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Article
April 1930

ORTHOPNEA: ITS RELATION TO THE INCREASED VENOUS PRESSURE OF MYOCARDIAL FAILURE

Author Affiliations

BOSTON

From the Thorndike Memorial Laboratory, Boston City Hospital, the Medical Research Laboratories, Beth Israel Hospital and the Department of Medicine, Harvard Medical School.

Arch Intern Med (Chic). 1930;45(4):593-610. doi:10.1001/archinte.1930.00140100115011
Abstract

The factors that impel patients with myocardial failure of the congestive type to sit up in bed in order to breathe more comfortably have aroused the curiosity of many investigators. Numerous theories of the pathogenesis of orthopnea have been advanced, but none completely accounts for all the characteristics of the phenomenon.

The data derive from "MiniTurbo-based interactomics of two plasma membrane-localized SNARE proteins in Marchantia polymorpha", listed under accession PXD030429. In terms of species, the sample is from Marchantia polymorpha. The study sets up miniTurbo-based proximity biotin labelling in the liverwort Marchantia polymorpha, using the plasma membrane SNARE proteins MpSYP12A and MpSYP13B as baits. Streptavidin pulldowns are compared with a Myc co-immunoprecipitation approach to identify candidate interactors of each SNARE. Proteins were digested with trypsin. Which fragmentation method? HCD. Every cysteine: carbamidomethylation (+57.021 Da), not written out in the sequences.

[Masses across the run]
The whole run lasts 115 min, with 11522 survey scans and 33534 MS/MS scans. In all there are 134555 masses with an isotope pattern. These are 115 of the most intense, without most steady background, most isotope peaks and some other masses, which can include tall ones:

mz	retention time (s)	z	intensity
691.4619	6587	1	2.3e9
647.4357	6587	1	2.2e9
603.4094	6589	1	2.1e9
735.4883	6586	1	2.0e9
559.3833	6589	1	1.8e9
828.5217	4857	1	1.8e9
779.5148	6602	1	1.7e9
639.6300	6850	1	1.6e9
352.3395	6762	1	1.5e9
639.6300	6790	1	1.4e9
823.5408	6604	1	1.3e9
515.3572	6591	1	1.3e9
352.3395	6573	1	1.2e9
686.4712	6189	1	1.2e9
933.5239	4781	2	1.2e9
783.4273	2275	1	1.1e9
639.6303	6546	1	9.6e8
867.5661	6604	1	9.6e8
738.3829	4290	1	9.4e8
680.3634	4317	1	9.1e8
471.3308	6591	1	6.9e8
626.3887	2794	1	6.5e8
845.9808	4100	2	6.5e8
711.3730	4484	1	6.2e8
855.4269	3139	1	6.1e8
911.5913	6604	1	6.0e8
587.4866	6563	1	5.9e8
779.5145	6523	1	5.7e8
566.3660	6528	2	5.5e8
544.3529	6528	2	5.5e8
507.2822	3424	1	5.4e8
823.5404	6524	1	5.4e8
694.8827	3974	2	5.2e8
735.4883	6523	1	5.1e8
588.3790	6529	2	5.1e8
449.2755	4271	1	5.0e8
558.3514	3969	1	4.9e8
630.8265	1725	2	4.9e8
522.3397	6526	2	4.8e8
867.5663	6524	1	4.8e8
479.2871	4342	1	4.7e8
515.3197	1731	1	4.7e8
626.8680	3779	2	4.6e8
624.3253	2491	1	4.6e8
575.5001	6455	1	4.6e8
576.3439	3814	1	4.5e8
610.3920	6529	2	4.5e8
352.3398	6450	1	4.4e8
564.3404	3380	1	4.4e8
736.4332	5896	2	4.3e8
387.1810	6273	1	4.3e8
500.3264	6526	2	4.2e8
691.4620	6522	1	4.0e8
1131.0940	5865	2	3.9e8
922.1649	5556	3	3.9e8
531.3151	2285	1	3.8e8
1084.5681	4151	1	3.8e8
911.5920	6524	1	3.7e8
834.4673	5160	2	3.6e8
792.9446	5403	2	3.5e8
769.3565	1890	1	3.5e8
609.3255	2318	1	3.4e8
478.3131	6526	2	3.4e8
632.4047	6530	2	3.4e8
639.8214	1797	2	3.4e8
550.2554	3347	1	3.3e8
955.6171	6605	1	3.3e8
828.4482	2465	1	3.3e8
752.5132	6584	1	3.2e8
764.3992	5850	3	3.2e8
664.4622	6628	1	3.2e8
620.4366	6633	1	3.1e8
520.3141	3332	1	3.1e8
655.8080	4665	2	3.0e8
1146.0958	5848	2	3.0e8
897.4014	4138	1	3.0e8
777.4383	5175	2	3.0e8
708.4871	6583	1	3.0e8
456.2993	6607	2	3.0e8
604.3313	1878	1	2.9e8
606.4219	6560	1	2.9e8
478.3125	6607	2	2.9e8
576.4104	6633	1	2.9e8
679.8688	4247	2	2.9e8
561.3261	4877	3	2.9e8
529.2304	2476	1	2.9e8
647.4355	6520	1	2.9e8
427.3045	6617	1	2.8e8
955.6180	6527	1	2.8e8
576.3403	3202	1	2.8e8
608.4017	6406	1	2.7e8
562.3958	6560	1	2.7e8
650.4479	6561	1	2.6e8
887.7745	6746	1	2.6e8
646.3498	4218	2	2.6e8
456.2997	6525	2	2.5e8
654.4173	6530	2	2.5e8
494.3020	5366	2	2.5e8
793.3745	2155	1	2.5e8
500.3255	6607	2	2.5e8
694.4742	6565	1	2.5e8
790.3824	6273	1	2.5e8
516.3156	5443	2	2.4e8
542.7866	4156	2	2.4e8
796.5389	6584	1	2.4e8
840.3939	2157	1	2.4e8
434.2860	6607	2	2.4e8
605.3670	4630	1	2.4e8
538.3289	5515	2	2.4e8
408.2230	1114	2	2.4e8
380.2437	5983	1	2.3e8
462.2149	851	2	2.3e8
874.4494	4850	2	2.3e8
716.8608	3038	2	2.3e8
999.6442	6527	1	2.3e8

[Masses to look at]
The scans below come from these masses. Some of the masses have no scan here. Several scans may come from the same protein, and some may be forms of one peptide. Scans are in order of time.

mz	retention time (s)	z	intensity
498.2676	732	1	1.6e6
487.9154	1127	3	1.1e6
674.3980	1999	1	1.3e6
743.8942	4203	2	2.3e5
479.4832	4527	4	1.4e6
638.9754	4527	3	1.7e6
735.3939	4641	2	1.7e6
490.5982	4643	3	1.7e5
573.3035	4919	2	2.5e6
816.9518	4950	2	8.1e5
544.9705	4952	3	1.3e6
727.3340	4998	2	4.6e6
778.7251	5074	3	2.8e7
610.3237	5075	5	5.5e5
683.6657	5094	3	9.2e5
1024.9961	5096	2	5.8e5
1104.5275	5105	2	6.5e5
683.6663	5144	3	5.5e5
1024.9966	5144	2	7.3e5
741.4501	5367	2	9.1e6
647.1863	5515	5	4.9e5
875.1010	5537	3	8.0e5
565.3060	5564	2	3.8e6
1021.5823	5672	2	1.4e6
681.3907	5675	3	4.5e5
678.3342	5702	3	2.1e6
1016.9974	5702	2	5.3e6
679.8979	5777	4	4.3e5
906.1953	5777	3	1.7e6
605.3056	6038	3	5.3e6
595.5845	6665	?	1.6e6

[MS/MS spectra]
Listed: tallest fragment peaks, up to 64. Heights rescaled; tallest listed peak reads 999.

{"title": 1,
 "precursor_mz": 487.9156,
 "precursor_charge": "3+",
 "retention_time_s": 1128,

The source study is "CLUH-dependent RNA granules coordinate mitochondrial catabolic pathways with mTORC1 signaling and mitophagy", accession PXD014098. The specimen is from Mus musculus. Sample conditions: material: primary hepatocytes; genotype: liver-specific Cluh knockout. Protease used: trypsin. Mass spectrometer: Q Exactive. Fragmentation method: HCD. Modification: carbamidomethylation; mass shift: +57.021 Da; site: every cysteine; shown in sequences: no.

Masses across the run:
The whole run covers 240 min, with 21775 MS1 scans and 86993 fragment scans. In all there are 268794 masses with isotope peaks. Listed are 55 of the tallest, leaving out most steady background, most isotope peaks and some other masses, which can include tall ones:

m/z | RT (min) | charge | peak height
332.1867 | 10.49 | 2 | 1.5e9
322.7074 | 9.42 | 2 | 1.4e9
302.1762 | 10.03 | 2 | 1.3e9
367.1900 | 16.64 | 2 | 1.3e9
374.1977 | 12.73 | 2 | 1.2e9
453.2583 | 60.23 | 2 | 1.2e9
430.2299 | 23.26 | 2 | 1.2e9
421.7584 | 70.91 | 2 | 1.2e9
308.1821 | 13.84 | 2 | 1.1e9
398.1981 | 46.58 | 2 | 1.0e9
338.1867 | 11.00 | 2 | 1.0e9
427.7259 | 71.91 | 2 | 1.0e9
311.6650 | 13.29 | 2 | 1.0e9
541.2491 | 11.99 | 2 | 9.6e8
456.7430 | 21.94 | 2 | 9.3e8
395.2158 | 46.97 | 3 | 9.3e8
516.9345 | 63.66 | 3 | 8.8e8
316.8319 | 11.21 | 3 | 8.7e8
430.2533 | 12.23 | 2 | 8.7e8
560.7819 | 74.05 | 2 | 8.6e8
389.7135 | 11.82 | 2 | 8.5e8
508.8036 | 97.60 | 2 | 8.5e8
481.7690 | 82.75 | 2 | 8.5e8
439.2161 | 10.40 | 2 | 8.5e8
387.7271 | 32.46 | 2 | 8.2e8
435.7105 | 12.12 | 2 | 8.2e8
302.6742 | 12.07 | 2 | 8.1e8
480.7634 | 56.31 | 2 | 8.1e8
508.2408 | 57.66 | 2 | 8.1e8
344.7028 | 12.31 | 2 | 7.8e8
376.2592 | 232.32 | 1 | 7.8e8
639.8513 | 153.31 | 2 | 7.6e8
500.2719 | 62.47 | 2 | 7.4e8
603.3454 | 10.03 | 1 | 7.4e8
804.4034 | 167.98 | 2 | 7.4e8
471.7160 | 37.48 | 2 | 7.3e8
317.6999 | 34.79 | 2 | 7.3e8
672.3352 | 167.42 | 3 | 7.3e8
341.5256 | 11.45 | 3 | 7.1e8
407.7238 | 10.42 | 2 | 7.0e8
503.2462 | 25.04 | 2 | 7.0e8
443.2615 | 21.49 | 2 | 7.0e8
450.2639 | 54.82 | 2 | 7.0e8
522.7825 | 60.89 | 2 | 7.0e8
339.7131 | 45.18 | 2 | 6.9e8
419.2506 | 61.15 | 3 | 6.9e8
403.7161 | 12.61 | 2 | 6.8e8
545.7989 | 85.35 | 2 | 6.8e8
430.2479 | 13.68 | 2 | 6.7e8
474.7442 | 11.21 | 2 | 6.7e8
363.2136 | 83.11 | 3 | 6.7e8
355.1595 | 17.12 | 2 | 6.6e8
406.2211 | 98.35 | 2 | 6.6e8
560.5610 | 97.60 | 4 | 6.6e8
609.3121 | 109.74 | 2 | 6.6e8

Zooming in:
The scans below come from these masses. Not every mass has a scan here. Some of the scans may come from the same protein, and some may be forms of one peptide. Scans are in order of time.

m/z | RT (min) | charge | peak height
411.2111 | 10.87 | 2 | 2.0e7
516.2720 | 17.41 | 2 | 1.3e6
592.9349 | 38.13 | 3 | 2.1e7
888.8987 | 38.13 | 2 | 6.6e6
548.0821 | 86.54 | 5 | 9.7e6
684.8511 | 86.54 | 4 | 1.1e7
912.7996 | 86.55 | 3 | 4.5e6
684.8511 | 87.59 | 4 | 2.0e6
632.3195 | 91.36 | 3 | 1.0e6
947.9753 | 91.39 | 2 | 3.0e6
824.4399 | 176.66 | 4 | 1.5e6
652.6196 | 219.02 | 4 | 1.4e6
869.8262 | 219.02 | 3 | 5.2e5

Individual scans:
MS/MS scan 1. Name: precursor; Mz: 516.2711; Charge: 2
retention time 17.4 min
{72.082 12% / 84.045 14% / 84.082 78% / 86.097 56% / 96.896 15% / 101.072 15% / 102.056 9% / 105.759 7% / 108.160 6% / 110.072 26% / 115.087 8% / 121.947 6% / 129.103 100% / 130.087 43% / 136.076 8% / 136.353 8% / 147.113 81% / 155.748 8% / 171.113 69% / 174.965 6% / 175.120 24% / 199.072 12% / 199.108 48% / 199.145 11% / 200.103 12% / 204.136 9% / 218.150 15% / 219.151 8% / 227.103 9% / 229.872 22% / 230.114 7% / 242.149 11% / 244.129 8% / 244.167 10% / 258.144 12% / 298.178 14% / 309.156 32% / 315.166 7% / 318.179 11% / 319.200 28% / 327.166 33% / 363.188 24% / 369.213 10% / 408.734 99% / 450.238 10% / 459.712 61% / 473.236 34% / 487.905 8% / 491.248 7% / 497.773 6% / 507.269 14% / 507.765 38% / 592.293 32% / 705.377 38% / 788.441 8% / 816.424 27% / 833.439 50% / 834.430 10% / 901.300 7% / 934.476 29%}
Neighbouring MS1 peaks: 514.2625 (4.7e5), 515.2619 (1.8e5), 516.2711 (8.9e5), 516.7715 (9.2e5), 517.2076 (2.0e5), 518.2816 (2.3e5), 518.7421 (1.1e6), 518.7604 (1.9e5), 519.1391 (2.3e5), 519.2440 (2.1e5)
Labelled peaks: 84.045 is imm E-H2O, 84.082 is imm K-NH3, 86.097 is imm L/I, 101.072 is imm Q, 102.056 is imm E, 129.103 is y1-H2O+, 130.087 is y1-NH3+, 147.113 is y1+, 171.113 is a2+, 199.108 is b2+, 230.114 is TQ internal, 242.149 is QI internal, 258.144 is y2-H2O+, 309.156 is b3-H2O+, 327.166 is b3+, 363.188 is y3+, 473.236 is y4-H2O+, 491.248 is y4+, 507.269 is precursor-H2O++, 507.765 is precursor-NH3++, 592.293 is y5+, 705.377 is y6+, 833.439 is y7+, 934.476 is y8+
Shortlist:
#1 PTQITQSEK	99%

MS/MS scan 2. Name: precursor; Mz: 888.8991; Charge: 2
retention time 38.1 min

REVIEW OF THE LITERATURE  The earlier writers generally believed that the sitting posture was assumed because the accessory muscles of inspiration could then be used to greater advantage. Hofbauer,1 however, showed that the chief respiratory difficulty in orthopneic patients was expiratory rather than inspiratory, and that the accessory muscles of expiration did not function more efficiently in the upright posture. According to him,2 the orthopneic position provides relief because it secures the following mechanical advantages: 1. The lower position of the diaphragm and the consequent increased capacity of the thorax increases the elastic tension of the lungs and so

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